12 July 2005 | Gigo_Satana
A stranger in need is special indeed.
As much as I love Korean cinema, I tend to get bit selective when it comes to melodramatic romance films, mainly because I rarely find myself in the mood for some extreme tear dropping. But once in a while I get an itch to watch a good K romance drama without the flashy action or over the top comedy and when I heard that this film was directed by Jin Jang I was more so interested since I enjoyed both Guns & Talks and Ditto and also knew or hoped that it wouldn't be a typical genre piece.
First thing I noticed from the start of the film was that just as sentimentality was about to overtake the screen, Jang would quickly sneak in humorous imagination sequences or have his characters simply swallow their words to lighten up the mood, instead of delivering long compelling lines. At the moment I took that as his trick to slowly digress into full fledged gloominess, but to my relief that wasn't meant to be.
I think the casting of these actors was done perfectly as both Jae-yeong Jeong, who shows his strength as a veteran actor and Na-yeong Lee, equally shone through with their natural and effortless delivery. Since Jae-yeong's character is facing an illness, his somewhat average looks helped him to convey his inner sadness better than most actors ever do in these type of situations. Na-yeong keeps herself confined although her character has a lot on her mind and heart, which essentially enriches the moments when she shyly smiles or tries to comfort Jae-yeong, all at the same time without becoming over bearing or needy.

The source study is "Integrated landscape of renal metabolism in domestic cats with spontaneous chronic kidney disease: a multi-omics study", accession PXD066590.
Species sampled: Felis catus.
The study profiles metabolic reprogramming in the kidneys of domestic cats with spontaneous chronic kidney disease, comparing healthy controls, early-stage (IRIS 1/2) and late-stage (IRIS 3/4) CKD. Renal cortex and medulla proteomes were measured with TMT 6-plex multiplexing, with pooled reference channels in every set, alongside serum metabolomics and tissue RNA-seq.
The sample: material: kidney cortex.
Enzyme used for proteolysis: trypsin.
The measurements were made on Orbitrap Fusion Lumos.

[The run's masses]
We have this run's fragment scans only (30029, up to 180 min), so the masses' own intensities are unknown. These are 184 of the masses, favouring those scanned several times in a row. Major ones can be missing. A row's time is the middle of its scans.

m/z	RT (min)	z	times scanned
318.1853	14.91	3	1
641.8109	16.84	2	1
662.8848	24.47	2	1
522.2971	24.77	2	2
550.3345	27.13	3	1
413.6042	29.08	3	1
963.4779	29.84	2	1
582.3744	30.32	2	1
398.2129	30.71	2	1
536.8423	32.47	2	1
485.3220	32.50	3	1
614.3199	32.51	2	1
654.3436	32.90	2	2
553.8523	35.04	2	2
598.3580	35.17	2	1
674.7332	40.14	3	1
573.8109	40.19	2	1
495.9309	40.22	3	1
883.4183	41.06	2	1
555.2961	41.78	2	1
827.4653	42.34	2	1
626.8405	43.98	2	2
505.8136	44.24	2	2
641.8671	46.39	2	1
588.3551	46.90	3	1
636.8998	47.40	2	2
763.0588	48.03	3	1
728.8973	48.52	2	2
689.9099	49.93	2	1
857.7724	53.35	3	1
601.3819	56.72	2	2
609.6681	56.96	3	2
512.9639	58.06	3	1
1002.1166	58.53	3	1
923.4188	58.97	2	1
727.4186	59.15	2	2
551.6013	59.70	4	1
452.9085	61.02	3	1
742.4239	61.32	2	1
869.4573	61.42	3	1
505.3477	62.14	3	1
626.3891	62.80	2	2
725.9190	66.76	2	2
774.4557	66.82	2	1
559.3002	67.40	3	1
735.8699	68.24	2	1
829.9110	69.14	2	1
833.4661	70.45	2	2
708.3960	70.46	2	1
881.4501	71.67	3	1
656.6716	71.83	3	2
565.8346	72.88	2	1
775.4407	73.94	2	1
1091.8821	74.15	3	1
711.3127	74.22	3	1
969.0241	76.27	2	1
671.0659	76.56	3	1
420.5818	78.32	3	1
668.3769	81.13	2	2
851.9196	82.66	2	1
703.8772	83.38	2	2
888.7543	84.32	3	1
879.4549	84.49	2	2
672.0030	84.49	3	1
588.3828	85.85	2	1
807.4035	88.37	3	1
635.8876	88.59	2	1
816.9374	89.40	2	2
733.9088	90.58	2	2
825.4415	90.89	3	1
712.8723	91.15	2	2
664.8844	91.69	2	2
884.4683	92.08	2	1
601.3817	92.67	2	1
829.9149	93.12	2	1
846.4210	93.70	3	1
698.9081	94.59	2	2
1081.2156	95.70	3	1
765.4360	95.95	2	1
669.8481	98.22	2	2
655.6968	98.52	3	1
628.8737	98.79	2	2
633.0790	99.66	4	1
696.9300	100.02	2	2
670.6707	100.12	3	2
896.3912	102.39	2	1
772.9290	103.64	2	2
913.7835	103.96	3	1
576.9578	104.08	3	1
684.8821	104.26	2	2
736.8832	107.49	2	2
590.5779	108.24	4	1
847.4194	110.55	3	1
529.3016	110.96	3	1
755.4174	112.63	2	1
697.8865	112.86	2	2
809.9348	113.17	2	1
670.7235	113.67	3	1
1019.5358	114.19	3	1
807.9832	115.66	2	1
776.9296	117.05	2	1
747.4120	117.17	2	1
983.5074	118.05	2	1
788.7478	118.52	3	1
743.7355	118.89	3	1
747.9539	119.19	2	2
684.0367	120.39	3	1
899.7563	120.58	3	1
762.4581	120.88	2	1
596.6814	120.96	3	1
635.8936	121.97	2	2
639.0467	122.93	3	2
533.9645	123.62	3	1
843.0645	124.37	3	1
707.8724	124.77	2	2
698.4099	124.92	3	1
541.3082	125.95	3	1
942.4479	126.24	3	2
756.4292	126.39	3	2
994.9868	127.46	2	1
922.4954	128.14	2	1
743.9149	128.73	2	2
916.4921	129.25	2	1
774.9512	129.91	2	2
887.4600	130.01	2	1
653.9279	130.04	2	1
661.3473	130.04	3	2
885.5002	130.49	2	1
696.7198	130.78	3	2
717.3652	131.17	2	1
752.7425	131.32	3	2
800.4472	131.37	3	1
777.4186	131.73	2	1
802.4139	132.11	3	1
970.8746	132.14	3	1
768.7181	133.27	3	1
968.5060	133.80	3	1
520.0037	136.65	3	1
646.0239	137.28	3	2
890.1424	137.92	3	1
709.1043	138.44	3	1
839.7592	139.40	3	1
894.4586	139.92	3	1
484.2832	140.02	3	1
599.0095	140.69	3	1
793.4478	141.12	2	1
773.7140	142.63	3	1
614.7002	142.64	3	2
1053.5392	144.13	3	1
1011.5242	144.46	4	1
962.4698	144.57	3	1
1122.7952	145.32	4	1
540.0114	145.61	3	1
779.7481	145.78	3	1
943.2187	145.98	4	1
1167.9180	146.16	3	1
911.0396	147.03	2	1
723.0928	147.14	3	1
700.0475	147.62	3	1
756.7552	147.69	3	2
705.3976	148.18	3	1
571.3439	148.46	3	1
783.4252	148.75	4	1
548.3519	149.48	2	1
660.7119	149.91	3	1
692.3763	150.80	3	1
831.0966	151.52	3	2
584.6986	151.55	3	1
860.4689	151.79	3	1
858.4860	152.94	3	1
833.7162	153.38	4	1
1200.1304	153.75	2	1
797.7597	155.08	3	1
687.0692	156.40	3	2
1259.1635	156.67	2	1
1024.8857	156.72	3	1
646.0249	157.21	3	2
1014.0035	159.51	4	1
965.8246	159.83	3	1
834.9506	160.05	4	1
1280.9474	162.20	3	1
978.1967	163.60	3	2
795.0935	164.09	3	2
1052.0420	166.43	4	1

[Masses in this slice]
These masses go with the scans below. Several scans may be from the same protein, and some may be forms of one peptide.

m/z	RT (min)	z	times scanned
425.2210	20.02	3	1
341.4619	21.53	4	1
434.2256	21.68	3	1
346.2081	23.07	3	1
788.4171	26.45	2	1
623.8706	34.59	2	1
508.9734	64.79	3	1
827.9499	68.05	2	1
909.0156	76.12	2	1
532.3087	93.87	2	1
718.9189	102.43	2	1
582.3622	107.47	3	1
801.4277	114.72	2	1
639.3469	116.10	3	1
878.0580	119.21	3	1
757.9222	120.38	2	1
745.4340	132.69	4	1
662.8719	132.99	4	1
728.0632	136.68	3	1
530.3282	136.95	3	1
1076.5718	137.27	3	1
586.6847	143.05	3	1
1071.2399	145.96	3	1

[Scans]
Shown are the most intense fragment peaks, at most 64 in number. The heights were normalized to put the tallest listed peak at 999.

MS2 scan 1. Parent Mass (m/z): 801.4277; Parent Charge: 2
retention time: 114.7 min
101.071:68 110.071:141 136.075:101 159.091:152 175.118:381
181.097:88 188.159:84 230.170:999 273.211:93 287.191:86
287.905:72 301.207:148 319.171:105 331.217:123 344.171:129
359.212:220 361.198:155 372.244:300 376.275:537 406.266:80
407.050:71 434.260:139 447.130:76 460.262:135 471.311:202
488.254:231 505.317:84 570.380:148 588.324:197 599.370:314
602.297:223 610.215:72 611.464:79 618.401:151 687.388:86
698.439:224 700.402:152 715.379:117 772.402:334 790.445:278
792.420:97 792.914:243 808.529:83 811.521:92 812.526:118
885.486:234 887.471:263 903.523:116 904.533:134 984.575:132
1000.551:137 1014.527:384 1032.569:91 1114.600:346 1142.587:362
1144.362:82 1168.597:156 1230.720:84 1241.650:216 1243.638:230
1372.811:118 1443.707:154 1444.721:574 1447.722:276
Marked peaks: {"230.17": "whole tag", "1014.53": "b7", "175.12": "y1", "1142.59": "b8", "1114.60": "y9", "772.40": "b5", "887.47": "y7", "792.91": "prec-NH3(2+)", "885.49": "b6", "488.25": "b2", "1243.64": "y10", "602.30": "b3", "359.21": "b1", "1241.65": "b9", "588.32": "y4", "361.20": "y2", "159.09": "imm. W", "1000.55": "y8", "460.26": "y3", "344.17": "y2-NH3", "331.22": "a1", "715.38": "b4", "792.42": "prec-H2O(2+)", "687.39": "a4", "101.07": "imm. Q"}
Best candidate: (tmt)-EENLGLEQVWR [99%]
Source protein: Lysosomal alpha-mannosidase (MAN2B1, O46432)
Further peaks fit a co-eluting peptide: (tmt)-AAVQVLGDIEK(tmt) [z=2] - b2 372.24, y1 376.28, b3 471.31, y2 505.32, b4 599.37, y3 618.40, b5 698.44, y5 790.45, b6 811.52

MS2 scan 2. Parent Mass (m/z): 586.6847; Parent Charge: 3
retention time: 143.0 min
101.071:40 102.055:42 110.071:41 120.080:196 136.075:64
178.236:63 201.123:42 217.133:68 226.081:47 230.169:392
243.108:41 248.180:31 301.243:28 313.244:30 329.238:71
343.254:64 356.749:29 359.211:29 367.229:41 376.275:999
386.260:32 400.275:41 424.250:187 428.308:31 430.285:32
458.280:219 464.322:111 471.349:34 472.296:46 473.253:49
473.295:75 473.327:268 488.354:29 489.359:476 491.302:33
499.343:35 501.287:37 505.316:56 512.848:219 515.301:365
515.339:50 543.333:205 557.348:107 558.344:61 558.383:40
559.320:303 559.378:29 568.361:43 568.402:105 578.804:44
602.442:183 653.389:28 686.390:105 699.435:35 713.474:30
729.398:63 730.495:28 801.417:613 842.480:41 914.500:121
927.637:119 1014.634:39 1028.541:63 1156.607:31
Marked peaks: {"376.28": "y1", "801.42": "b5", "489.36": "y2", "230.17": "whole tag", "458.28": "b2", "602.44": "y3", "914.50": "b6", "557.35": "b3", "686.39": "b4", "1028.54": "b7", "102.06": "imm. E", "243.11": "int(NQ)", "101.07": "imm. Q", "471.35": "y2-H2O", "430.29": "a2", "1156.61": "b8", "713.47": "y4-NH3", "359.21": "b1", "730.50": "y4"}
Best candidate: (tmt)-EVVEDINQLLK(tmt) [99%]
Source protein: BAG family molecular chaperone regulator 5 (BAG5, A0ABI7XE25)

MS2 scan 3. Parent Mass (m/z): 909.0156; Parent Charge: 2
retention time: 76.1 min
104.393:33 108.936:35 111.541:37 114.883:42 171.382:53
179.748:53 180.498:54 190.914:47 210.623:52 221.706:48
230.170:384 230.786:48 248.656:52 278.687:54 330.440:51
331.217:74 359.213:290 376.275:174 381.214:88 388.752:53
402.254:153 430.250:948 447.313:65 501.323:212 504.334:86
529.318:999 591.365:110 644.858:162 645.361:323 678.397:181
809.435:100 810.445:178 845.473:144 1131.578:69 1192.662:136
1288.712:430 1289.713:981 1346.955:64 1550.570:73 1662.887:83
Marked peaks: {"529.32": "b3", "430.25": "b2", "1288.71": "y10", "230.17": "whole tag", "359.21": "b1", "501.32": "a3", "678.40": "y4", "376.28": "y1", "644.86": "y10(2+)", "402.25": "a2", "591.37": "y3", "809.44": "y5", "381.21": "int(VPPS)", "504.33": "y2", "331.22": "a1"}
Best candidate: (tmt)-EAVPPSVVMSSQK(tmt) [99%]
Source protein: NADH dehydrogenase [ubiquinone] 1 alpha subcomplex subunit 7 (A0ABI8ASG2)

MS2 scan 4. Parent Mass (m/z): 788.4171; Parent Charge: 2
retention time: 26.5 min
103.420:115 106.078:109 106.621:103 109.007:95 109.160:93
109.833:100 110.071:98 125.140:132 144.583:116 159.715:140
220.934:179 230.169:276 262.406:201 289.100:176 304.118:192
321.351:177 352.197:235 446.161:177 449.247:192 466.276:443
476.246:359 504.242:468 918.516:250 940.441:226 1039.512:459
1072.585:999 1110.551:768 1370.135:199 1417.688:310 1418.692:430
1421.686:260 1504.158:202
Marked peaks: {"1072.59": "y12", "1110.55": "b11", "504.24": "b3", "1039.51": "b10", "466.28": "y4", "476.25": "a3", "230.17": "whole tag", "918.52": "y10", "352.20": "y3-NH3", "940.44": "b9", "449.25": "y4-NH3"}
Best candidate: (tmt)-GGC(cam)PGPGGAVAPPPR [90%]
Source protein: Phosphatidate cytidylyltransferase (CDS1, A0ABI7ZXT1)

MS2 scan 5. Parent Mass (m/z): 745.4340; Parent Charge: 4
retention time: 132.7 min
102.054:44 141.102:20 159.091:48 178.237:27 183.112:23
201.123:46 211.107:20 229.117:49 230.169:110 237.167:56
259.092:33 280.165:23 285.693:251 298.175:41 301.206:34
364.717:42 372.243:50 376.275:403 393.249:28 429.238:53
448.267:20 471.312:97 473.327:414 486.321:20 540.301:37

Still, I had my reservations about how the ending would take its final shape with this hocus-pocus of a sensitive story, but in the end I couldn't have asked for a better way of providing a closure. Jin Jang was able to smartly craft the oldest tale in the history of cinematic romances with a refreshing twist. This film might be even more enjoyable with the second viewing, especially if the first time around you didn't get the hint on what Jang was aiming for. My only complaint is about the music, which I felt was a bit too typical for a film that was heading toward the abstract, but perhaps it was added intentionally to surprise the audience even further.
I wish more romantic comedies were like this, completely drag free and without the sappy fluff, but I guess good things come in small doses and that's just another reason why I'd recommend this film so enthusiastically.